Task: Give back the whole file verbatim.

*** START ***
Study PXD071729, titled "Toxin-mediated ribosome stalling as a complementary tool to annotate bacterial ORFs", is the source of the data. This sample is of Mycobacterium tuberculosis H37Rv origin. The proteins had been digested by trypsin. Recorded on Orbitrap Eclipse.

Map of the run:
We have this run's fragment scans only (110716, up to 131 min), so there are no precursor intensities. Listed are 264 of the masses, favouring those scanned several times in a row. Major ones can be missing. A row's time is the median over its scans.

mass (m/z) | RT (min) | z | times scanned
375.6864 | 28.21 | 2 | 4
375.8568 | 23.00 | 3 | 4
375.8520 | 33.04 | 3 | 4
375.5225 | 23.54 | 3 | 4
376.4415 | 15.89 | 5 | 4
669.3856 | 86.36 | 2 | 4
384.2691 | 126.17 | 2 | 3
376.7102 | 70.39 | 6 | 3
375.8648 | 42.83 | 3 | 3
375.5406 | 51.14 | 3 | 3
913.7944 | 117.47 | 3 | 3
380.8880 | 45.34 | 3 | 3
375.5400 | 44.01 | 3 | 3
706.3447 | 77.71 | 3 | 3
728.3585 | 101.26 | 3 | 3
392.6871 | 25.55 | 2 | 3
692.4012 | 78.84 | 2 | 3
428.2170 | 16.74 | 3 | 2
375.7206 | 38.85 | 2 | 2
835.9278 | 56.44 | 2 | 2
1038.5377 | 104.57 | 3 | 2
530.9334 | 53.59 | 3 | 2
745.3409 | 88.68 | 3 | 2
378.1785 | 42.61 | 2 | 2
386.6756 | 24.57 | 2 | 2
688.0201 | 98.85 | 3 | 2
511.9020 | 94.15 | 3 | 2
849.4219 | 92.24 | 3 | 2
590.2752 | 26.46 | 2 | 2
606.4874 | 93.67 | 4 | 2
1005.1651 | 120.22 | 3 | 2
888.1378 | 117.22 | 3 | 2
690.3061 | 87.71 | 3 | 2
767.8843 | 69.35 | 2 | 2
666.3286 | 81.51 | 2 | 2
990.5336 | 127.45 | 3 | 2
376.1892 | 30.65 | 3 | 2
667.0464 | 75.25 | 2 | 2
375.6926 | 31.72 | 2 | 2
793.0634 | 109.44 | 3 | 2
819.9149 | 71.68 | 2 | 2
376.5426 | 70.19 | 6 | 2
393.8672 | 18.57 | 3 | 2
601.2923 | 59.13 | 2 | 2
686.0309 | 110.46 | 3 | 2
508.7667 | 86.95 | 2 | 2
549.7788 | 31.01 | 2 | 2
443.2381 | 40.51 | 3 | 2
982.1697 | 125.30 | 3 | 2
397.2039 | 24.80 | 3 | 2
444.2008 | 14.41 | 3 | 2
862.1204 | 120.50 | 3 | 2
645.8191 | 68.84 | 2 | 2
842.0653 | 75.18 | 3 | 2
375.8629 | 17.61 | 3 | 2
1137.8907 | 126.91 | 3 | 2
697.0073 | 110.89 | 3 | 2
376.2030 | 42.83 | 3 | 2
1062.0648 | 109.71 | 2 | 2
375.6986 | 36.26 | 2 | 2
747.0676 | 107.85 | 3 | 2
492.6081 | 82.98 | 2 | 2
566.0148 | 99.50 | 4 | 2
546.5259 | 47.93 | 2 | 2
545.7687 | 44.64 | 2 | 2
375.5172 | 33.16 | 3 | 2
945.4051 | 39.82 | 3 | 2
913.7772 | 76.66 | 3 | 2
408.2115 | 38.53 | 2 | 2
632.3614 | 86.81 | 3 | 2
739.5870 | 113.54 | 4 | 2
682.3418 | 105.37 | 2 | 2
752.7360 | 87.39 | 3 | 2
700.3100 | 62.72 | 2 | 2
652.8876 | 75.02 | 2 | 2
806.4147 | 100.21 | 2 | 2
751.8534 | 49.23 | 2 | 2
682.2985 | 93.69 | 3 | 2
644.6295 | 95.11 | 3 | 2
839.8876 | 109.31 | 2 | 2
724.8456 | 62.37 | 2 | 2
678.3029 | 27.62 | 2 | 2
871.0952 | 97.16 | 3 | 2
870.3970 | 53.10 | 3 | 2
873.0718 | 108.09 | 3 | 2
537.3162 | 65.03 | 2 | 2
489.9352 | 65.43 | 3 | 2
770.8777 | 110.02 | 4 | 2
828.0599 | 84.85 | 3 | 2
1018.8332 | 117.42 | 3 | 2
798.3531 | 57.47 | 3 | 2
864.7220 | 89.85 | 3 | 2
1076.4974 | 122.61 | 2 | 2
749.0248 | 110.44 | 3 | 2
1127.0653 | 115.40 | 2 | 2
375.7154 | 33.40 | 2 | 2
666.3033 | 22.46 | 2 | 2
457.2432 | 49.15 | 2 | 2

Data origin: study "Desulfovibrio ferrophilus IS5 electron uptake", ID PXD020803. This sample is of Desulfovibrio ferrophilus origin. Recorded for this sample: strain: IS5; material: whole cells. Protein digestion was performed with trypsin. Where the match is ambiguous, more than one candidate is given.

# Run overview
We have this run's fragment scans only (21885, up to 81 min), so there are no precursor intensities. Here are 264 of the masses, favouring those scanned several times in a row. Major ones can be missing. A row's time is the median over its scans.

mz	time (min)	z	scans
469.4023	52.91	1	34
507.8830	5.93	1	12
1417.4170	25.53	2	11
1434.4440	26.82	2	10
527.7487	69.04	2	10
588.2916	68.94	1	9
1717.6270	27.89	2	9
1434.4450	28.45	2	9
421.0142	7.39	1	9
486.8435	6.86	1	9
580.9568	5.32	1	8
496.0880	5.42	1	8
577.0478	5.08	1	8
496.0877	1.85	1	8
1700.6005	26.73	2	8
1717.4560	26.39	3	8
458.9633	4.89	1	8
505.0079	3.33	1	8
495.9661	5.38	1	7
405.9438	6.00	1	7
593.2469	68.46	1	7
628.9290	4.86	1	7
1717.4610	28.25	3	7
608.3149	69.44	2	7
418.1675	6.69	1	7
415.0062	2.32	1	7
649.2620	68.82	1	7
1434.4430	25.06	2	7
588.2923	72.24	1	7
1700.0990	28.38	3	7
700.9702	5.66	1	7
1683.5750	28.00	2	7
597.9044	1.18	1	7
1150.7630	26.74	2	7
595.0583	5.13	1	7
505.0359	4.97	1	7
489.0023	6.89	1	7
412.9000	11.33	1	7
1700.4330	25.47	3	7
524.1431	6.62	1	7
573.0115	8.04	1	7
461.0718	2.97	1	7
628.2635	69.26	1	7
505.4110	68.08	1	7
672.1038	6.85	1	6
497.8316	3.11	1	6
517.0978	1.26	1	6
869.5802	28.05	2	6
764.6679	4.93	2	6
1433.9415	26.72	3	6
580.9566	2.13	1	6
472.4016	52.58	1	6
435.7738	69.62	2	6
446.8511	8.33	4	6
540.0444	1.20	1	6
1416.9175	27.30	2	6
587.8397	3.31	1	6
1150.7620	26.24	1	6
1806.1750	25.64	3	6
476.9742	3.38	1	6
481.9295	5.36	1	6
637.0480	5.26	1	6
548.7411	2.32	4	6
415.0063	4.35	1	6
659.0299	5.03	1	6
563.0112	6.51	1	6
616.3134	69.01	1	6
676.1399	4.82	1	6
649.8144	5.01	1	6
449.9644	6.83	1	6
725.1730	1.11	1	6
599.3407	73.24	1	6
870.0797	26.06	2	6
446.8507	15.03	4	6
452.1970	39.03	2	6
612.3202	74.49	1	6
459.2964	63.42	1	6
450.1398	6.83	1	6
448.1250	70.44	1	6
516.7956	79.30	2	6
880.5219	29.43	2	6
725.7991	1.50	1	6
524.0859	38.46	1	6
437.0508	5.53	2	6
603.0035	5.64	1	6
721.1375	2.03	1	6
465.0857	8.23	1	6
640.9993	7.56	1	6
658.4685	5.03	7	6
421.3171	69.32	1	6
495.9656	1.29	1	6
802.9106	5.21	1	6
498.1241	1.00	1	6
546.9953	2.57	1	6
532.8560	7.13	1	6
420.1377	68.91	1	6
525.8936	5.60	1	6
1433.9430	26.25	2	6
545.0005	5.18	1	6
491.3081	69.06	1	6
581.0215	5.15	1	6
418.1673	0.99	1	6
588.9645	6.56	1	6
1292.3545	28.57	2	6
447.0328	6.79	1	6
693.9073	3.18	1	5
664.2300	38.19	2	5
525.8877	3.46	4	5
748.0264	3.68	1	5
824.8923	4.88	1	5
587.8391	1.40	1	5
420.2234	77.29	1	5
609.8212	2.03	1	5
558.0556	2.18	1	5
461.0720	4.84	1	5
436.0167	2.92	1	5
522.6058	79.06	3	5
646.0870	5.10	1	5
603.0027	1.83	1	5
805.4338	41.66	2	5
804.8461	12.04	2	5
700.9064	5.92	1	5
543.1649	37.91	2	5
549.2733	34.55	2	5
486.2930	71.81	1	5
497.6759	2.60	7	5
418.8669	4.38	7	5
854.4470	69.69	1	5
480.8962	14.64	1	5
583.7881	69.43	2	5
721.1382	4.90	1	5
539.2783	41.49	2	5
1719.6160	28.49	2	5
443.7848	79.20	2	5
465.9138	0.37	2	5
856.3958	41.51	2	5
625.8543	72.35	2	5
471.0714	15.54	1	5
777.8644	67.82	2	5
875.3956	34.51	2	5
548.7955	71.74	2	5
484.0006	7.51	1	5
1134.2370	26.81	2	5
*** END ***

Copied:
Study PXD071729, titled "Toxin-mediated ribosome stalling as a complementary tool to annotate bacterial ORFs", is the source of the data. This sample is of Mycobacterium tuberculosis H37Rv origin. The proteins had been digested by trypsin. Recorded on Orbitrap Eclipse.

Map of the run:
We have this run's fragment scans only (110716, up to 131 min), so there are no precursor intensities. Listed are 264 of the masses, favouring those scanned several times in a row. Major ones can be missing. A row's time is the median over its scans.

mass (m/z) | RT (min) | z | times scanned
375.6864 | 28.21 | 2 | 4
375.8568 | 23.00 | 3 | 4
375.8520 | 33.04 | 3 | 4
375.5225 | 23.54 | 3 | 4
376.4415 | 15.89 | 5 | 4
669.3856 | 86.36 | 2 | 4
384.2691 | 126.17 | 2 | 3
376.7102 | 70.39 | 6 | 3
375.8648 | 42.83 | 3 | 3
375.5406 | 51.14 | 3 | 3
913.7944 | 117.47 | 3 | 3
380.8880 | 45.34 | 3 | 3
375.5400 | 44.01 | 3 | 3
706.3447 | 77.71 | 3 | 3
728.3585 | 101.26 | 3 | 3
392.6871 | 25.55 | 2 | 3
692.4012 | 78.84 | 2 | 3
428.2170 | 16.74 | 3 | 2
375.7206 | 38.85 | 2 | 2
835.9278 | 56.44 | 2 | 2
1038.5377 | 104.57 | 3 | 2
530.9334 | 53.59 | 3 | 2
745.3409 | 88.68 | 3 | 2
378.1785 | 42.61 | 2 | 2
386.6756 | 24.57 | 2 | 2
688.0201 | 98.85 | 3 | 2
511.9020 | 94.15 | 3 | 2
849.4219 | 92.24 | 3 | 2
590.2752 | 26.46 | 2 | 2
606.4874 | 93.67 | 4 | 2
1005.1651 | 120.22 | 3 | 2
888.1378 | 117.22 | 3 | 2
690.3061 | 87.71 | 3 | 2
767.8843 | 69.35 | 2 | 2
666.3286 | 81.51 | 2 | 2
990.5336 | 127.45 | 3 | 2
376.1892 | 30.65 | 3 | 2
667.0464 | 75.25 | 2 | 2
375.6926 | 31.72 | 2 | 2
793.0634 | 109.44 | 3 | 2
819.9149 | 71.68 | 2 | 2
376.5426 | 70.19 | 6 | 2
393.8672 | 18.57 | 3 | 2
601.2923 | 59.13 | 2 | 2
686.0309 | 110.46 | 3 | 2
508.7667 | 86.95 | 2 | 2
549.7788 | 31.01 | 2 | 2
443.2381 | 40.51 | 3 | 2
982.1697 | 125.30 | 3 | 2
397.2039 | 24.80 | 3 | 2
444.2008 | 14.41 | 3 | 2
862.1204 | 120.50 | 3 | 2
645.8191 | 68.84 | 2 | 2
842.0653 | 75.18 | 3 | 2
375.8629 | 17.61 | 3 | 2
1137.8907 | 126.91 | 3 | 2
697.0073 | 110.89 | 3 | 2
376.2030 | 42.83 | 3 | 2
1062.0648 | 109.71 | 2 | 2
375.6986 | 36.26 | 2 | 2
747.0676 | 107.85 | 3 | 2
492.6081 | 82.98 | 2 | 2
566.0148 | 99.50 | 4 | 2
546.5259 | 47.93 | 2 | 2
545.7687 | 44.64 | 2 | 2
375.5172 | 33.16 | 3 | 2
945.4051 | 39.82 | 3 | 2
913.7772 | 76.66 | 3 | 2
408.2115 | 38.53 | 2 | 2
632.3614 | 86.81 | 3 | 2
739.5870 | 113.54 | 4 | 2
682.3418 | 105.37 | 2 | 2
752.7360 | 87.39 | 3 | 2
700.3100 | 62.72 | 2 | 2
652.8876 | 75.02 | 2 | 2
806.4147 | 100.21 | 2 | 2
751.8534 | 49.23 | 2 | 2
682.2985 | 93.69 | 3 | 2
644.6295 | 95.11 | 3 | 2
839.8876 | 109.31 | 2 | 2
724.8456 | 62.37 | 2 | 2
678.3029 | 27.62 | 2 | 2
871.0952 | 97.16 | 3 | 2
870.3970 | 53.10 | 3 | 2
873.0718 | 108.09 | 3 | 2
537.3162 | 65.03 | 2 | 2
489.9352 | 65.43 | 3 | 2
770.8777 | 110.02 | 4 | 2
828.0599 | 84.85 | 3 | 2
1018.8332 | 117.42 | 3 | 2
798.3531 | 57.47 | 3 | 2
864.7220 | 89.85 | 3 | 2
1076.4974 | 122.61 | 2 | 2
749.0248 | 110.44 | 3 | 2
1127.0653 | 115.40 | 2 | 2
375.7154 | 33.40 | 2 | 2
666.3033 | 22.46 | 2 | 2
457.2432 | 49.15 | 2 | 2

Data origin: study "Desulfovibrio ferrophilus IS5 electron uptake", ID PXD020803. This sample is of Desulfovibrio ferrophilus origin. Recorded for this sample: strain: IS5; material: whole cells. Protein digestion was performed with trypsin. Where the match is ambiguous, more than one candidate is given.

# Run overview
We have this run's fragment scans only (21885, up to 81 min), so there are no precursor intensities. Here are 264 of the masses, favouring those scanned several times in a row. Major ones can be missing. A row's time is the median over its scans.

mz	time (min)	z	scans
469.4023	52.91	1	34
507.8830	5.93	1	12
1417.4170	25.53	2	11
1434.4440	26.82	2	10
527.7487	69.04	2	10
588.2916	68.94	1	9
1717.6270	27.89	2	9
1434.4450	28.45	2	9
421.0142	7.39	1	9
486.8435	6.86	1	9
580.9568	5.32	1	8
496.0880	5.42	1	8
577.0478	5.08	1	8
496.0877	1.85	1	8
1700.6005	26.73	2	8
1717.4560	26.39	3	8
458.9633	4.89	1	8
505.0079	3.33	1	8
495.9661	5.38	1	7
405.9438	6.00	1	7
593.2469	68.46	1	7
628.9290	4.86	1	7
1717.4610	28.25	3	7
608.3149	69.44	2	7
418.1675	6.69	1	7
415.0062	2.32	1	7
649.2620	68.82	1	7
1434.4430	25.06	2	7
588.2923	72.24	1	7
1700.0990	28.38	3	7
700.9702	5.66	1	7
1683.5750	28.00	2	7
597.9044	1.18	1	7
1150.7630	26.74	2	7
595.0583	5.13	1	7
505.0359	4.97	1	7
489.0023	6.89	1	7
412.9000	11.33	1	7
1700.4330	25.47	3	7
524.1431	6.62	1	7
573.0115	8.04	1	7
461.0718	2.97	1	7
628.2635	69.26	1	7
505.4110	68.08	1	7
672.1038	6.85	1	6
497.8316	3.11	1	6
517.0978	1.26	1	6
869.5802	28.05	2	6
764.6679	4.93	2	6
1433.9415	26.72	3	6
580.9566	2.13	1	6
472.4016	52.58	1	6
435.7738	69.62	2	6
446.8511	8.33	4	6
540.0444	1.20	1	6
1416.9175	27.30	2	6
587.8397	3.31	1	6
1150.7620	26.24	1	6
1806.1750	25.64	3	6
476.9742	3.38	1	6
481.9295	5.36	1	6
637.0480	5.26	1	6
548.7411	2.32	4	6
415.0063	4.35	1	6
659.0299	5.03	1	6
563.0112	6.51	1	6
616.3134	69.01	1	6
676.1399	4.82	1	6
649.8144	5.01	1	6
449.9644	6.83	1	6
725.1730	1.11	1	6
599.3407	73.24	1	6
870.0797	26.06	2	6
446.8507	15.03	4	6
452.1970	39.03	2	6
612.3202	74.49	1	6
459.2964	63.42	1	6
450.1398	6.83	1	6
448.1250	70.44	1	6
516.7956	79.30	2	6
880.5219	29.43	2	6
725.7991	1.50	1	6
524.0859	38.46	1	6
437.0508	5.53	2	6
603.0035	5.64	1	6
721.1375	2.03	1	6
465.0857	8.23	1	6
640.9993	7.56	1	6
658.4685	5.03	7	6
421.3171	69.32	1	6
495.9656	1.29	1	6
802.9106	5.21	1	6
498.1241	1.00	1	6
546.9953	2.57	1	6
532.8560	7.13	1	6
420.1377	68.91	1	6
525.8936	5.60	1	6
1433.9430	26.25	2	6
545.0005	5.18	1	6
491.3081	69.06	1	6
581.0215	5.15	1	6
418.1673	0.99	1	6
588.9645	6.56	1	6
1292.3545	28.57	2	6
447.0328	6.79	1	6
693.9073	3.18	1	5
664.2300	38.19	2	5
525.8877	3.46	4	5
748.0264	3.68	1	5
824.8923	4.88	1	5
587.8391	1.40	1	5
420.2234	77.29	1	5
609.8212	2.03	1	5
558.0556	2.18	1	5
461.0720	4.84	1	5
436.0167	2.92	1	5
522.6058	79.06	3	5
646.0870	5.10	1	5
603.0027	1.83	1	5
805.4338	41.66	2	5
804.8461	12.04	2	5
700.9064	5.92	1	5
543.1649	37.91	2	5
549.2733	34.55	2	5
486.2930	71.81	1	5
497.6759	2.60	7	5
418.8669	4.38	7	5
854.4470	69.69	1	5
480.8962	14.64	1	5
583.7881	69.43	2	5
721.1382	4.90	1	5
539.2783	41.49	2	5
1719.6160	28.49	2	5
443.7848	79.20	2	5
465.9138	0.37	2	5
856.3958	41.51	2	5
625.8543	72.35	2	5
471.0714	15.54	1	5
777.8644	67.82	2	5
875.3956	34.51	2	5
548.7955	71.74	2	5
484.0006	7.51	1	5
1134.2370	26.81	2	5